Title: Wild Orchid
Author: Beverley Brenna
Publisher: Red Deer Press
Genre: YA fiction, realistic fiction, disabilities, fiction about Asperger’s Syndrome
Recommended Age: Young Adult
Summary: Taylor just graduated from high school and feels the threat of The Future looming before her, and it certainly doesn’t help that her mom is forcing her to go on a visit to Waskesiu for the summer. Taylor is worried that things will be too unfamiliar if she leaves her home; how will she know what to expect? For Taylor, uncertainty is a real threat; she has a form of Autism known as Asperger’s Syndrome and has difficulty dealing with change and social situations that would seem inconsequential to others. However, Taylor manages to surprise herself when she finds herself enjoying the predictable pattern that she manages to establish in Waskesiu. She walks the beach seven times in the morning, goes to the nature center, looks for plants, talks to Paul and the others who work at the center, and returns home for pancakes, fries, or pizza before going to bed with her wind-up clock set. Soon enough, things start to change for Taylor, but she finds that she is stronger than she imagined when she takes on a job at the nature center and makes three friends in the process.
Evaluation: Brenna takes the reader into the mind of a girl with Asperger’s Syndrome, allowing the reader to imagine the anxiety, worry, and confusion that Taylor experiences when she encounters unknown situations and finds herself in social situations that she does not know how to navigate. Taylor’s coping mechanisms are portrayed in detail as she tries to reassure herself by counting to the number seven, sharing information about gerbils, and looking for wild orchids on Waskesiu’s nature trail. Brenna provides an excellent depiction of the repetitive tasks that individuals with Autism often demonstrate, while the diary format of the novel provides a first-hand account of Taylor’s experience rather than rely on an omniscient narrator. This is a hard to find book (it is a Canadian publication), but its honest portrayal of Autism makes it a worthy addition to a YA library collection.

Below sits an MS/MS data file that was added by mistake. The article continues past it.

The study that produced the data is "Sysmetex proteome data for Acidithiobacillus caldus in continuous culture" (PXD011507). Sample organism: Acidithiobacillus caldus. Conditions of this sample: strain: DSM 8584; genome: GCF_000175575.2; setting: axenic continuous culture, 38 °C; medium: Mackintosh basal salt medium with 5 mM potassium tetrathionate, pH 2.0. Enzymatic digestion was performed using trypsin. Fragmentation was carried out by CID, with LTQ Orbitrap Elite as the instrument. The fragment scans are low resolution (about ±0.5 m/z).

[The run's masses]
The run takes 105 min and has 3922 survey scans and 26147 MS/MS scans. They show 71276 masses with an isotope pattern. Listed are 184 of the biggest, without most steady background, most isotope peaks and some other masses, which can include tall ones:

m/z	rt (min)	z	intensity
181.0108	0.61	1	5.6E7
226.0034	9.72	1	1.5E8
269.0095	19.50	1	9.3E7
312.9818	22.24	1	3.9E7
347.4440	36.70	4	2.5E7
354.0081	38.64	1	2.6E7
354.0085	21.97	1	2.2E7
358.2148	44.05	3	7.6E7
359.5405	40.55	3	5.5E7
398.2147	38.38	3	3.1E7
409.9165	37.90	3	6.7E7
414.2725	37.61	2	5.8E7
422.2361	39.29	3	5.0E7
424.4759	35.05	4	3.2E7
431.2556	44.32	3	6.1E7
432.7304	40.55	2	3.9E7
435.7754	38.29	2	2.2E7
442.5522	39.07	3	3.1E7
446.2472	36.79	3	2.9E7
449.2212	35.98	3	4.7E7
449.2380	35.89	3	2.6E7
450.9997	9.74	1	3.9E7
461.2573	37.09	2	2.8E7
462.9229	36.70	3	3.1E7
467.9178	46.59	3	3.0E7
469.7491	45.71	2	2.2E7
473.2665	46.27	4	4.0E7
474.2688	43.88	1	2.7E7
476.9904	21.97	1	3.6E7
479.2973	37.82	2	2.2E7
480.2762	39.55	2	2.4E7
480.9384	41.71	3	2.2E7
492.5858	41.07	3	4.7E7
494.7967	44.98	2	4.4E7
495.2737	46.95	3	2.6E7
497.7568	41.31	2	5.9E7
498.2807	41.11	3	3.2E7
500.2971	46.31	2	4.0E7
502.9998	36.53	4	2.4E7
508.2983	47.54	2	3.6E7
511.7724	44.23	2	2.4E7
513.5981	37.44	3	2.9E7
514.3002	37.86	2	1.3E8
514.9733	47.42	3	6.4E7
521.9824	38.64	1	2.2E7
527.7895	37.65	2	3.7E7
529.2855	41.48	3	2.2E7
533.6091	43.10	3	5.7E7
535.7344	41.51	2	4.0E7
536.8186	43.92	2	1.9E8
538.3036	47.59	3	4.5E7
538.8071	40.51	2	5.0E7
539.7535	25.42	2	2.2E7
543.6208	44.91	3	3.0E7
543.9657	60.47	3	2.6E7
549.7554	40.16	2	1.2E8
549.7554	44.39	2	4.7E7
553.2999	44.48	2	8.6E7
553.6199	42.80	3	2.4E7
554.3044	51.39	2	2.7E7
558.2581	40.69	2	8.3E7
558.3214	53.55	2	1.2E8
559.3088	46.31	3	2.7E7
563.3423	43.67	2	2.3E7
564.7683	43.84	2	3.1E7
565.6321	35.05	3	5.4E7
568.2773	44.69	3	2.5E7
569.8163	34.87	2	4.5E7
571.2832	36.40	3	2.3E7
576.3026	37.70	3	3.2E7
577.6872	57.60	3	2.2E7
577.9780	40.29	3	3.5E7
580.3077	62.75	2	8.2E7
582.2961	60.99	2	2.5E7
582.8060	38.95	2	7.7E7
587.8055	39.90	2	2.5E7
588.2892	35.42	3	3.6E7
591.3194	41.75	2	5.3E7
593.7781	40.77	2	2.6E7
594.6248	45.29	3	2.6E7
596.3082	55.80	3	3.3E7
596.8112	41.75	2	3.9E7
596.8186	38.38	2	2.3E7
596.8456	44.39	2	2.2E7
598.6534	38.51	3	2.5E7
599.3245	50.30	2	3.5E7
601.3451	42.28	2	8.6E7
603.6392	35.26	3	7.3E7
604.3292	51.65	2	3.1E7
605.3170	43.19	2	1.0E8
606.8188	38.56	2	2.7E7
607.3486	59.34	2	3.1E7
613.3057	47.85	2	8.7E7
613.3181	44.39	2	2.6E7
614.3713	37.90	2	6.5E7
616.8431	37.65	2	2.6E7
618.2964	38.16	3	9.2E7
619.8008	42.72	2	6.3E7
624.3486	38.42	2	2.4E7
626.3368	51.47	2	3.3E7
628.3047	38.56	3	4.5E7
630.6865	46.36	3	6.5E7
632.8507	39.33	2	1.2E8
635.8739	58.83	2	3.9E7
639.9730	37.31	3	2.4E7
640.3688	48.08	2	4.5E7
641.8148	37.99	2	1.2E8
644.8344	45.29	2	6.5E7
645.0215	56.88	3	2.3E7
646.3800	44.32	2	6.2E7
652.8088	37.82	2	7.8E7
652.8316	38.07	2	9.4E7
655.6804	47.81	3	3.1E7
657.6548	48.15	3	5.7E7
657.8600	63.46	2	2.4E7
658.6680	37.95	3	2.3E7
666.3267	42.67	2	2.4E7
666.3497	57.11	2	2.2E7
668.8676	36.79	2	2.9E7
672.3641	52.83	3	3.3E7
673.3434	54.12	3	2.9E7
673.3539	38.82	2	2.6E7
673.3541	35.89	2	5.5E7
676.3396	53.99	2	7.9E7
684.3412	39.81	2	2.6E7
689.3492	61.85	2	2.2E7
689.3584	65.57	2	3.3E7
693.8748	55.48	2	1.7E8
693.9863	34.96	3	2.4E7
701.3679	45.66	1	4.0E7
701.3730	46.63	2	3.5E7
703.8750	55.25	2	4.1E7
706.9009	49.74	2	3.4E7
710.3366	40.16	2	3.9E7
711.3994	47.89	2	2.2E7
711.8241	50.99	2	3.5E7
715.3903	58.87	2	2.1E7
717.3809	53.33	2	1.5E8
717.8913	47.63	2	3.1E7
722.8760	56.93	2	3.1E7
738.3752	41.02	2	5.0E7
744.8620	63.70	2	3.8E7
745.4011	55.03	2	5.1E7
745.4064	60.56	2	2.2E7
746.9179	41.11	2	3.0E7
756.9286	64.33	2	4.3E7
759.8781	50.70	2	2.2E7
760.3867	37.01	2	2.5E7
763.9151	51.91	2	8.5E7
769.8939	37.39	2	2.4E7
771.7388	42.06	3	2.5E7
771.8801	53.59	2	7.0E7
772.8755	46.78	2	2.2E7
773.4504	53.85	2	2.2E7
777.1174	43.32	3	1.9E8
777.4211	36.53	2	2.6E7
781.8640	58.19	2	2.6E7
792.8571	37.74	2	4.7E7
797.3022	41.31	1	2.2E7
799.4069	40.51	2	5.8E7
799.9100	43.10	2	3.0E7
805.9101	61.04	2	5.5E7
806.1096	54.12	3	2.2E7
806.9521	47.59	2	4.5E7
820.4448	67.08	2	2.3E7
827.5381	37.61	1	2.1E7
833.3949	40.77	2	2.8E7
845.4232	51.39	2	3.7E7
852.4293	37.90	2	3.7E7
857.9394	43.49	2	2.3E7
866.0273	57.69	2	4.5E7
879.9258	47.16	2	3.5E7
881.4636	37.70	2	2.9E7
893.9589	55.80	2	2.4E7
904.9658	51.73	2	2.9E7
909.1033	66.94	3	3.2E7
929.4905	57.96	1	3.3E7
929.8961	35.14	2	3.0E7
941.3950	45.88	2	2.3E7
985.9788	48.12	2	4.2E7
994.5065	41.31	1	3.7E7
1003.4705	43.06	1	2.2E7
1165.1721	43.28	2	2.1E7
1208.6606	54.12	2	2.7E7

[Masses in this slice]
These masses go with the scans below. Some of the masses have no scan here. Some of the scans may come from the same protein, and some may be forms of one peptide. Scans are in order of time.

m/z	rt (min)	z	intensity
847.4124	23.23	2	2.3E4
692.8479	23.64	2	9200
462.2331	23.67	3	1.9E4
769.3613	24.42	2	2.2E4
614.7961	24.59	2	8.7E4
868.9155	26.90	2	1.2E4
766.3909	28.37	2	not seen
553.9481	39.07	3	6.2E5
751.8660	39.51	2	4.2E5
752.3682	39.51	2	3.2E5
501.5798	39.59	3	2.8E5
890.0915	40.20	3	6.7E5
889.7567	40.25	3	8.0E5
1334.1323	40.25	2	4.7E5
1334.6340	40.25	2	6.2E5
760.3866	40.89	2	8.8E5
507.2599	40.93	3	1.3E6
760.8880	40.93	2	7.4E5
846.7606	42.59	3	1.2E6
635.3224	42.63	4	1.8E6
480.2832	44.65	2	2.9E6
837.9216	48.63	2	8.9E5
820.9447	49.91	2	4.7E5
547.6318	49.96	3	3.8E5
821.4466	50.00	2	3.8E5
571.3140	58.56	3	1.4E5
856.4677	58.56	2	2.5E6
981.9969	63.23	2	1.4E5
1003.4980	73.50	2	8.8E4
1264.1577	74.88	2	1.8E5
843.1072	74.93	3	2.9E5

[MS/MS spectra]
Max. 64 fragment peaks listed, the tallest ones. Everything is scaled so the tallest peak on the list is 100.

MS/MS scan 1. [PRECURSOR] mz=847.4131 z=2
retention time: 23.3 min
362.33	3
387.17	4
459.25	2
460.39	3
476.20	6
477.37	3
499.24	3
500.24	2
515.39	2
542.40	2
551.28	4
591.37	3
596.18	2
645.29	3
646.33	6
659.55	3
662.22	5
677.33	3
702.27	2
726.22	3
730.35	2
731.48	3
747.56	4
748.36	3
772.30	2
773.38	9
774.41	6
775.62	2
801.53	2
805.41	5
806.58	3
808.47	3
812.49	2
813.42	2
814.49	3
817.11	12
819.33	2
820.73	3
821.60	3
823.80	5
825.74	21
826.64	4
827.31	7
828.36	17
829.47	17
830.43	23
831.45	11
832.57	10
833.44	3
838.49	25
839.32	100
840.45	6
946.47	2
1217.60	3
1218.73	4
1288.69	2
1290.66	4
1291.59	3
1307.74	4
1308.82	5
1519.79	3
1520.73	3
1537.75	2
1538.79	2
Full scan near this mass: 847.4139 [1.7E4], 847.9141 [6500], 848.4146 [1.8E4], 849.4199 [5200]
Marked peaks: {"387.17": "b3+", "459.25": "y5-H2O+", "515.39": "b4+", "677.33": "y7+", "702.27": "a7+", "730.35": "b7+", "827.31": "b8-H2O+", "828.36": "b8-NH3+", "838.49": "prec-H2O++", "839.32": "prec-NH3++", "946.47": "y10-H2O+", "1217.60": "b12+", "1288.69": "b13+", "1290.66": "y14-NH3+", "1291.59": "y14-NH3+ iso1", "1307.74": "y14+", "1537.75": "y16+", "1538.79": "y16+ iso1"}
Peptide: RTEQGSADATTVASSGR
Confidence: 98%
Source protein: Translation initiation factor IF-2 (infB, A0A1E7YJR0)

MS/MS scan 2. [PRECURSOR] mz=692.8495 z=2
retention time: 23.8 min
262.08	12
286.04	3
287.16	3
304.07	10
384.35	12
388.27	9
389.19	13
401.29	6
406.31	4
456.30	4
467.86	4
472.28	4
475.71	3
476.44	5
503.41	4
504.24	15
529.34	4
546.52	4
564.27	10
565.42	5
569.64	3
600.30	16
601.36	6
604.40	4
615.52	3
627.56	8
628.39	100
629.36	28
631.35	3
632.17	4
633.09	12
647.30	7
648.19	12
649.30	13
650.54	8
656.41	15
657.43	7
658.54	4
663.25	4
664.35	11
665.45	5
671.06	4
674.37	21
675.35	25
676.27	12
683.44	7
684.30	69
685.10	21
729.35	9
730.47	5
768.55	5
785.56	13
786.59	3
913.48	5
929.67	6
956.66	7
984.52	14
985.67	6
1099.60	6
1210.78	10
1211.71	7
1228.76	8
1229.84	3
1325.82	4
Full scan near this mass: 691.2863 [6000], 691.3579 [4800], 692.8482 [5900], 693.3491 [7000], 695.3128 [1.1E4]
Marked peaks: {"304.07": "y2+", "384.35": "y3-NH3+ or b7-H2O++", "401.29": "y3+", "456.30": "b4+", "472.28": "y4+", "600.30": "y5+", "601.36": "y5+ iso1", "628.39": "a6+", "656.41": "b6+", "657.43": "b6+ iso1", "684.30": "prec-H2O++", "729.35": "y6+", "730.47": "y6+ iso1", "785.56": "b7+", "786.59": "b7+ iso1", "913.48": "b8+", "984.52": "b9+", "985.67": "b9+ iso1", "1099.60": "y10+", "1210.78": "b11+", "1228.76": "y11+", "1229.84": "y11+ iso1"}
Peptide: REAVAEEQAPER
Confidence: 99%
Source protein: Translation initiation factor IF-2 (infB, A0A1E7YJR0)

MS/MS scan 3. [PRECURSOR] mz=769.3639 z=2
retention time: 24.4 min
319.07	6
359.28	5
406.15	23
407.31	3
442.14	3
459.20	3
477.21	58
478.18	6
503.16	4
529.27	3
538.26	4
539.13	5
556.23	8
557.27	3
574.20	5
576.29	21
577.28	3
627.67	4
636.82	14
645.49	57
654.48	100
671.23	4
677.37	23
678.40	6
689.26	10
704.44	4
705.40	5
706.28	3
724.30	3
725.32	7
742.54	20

Personal Response: At times, this is a difficult book to read. Taylor’s condition makes her dwell on small things, like the number of words that a person uses to construct a sentence, her nervous tics and worries are numerous often making it a challenge for the reader to understand her actions. I felt as if I was experiencing the events from Taylor’s perspective, but found myself feeling sympathetic towards her mother. Taylor’s mother often appears selfish to Taylor, who cannot understand why her mother would want to change any aspect of their lives. The reader is able to understand the challenges faced by a parent who wants the best for their autistic child but also wants their child to understand that sometimes change is inevitable. I felt frustrated by Taylor, but I also felt frustrated for her; I imagine this is what her mother must feel.
Suggested Extension Activities: This novel can be used as part of a special school media program to promote awareness of emotional and psychological disabilities among teens. The program can present information on disabilities such as Asperger’s, autism, depression, eating disorders, etc. to encourage understanding and awareness of the effect of these “silent” disabilities on teens. Students who have experience with these disabilities (whether first-hand, or through a friend or relative) can be encouraged to share their thoughts in writing. Poems, essays, and short stories on living with disabilities can be printed in the school newspaper or on a library blog. Students can choose to remain anonymous.
Posters and bulletins can be created and posted around the media center and around school common areas to help students learn more about these conditions.
A display of relevant materials can be set up in the library in a prominent area and teachers can be encouraged to incorporate information about disabilities into the class curriculum.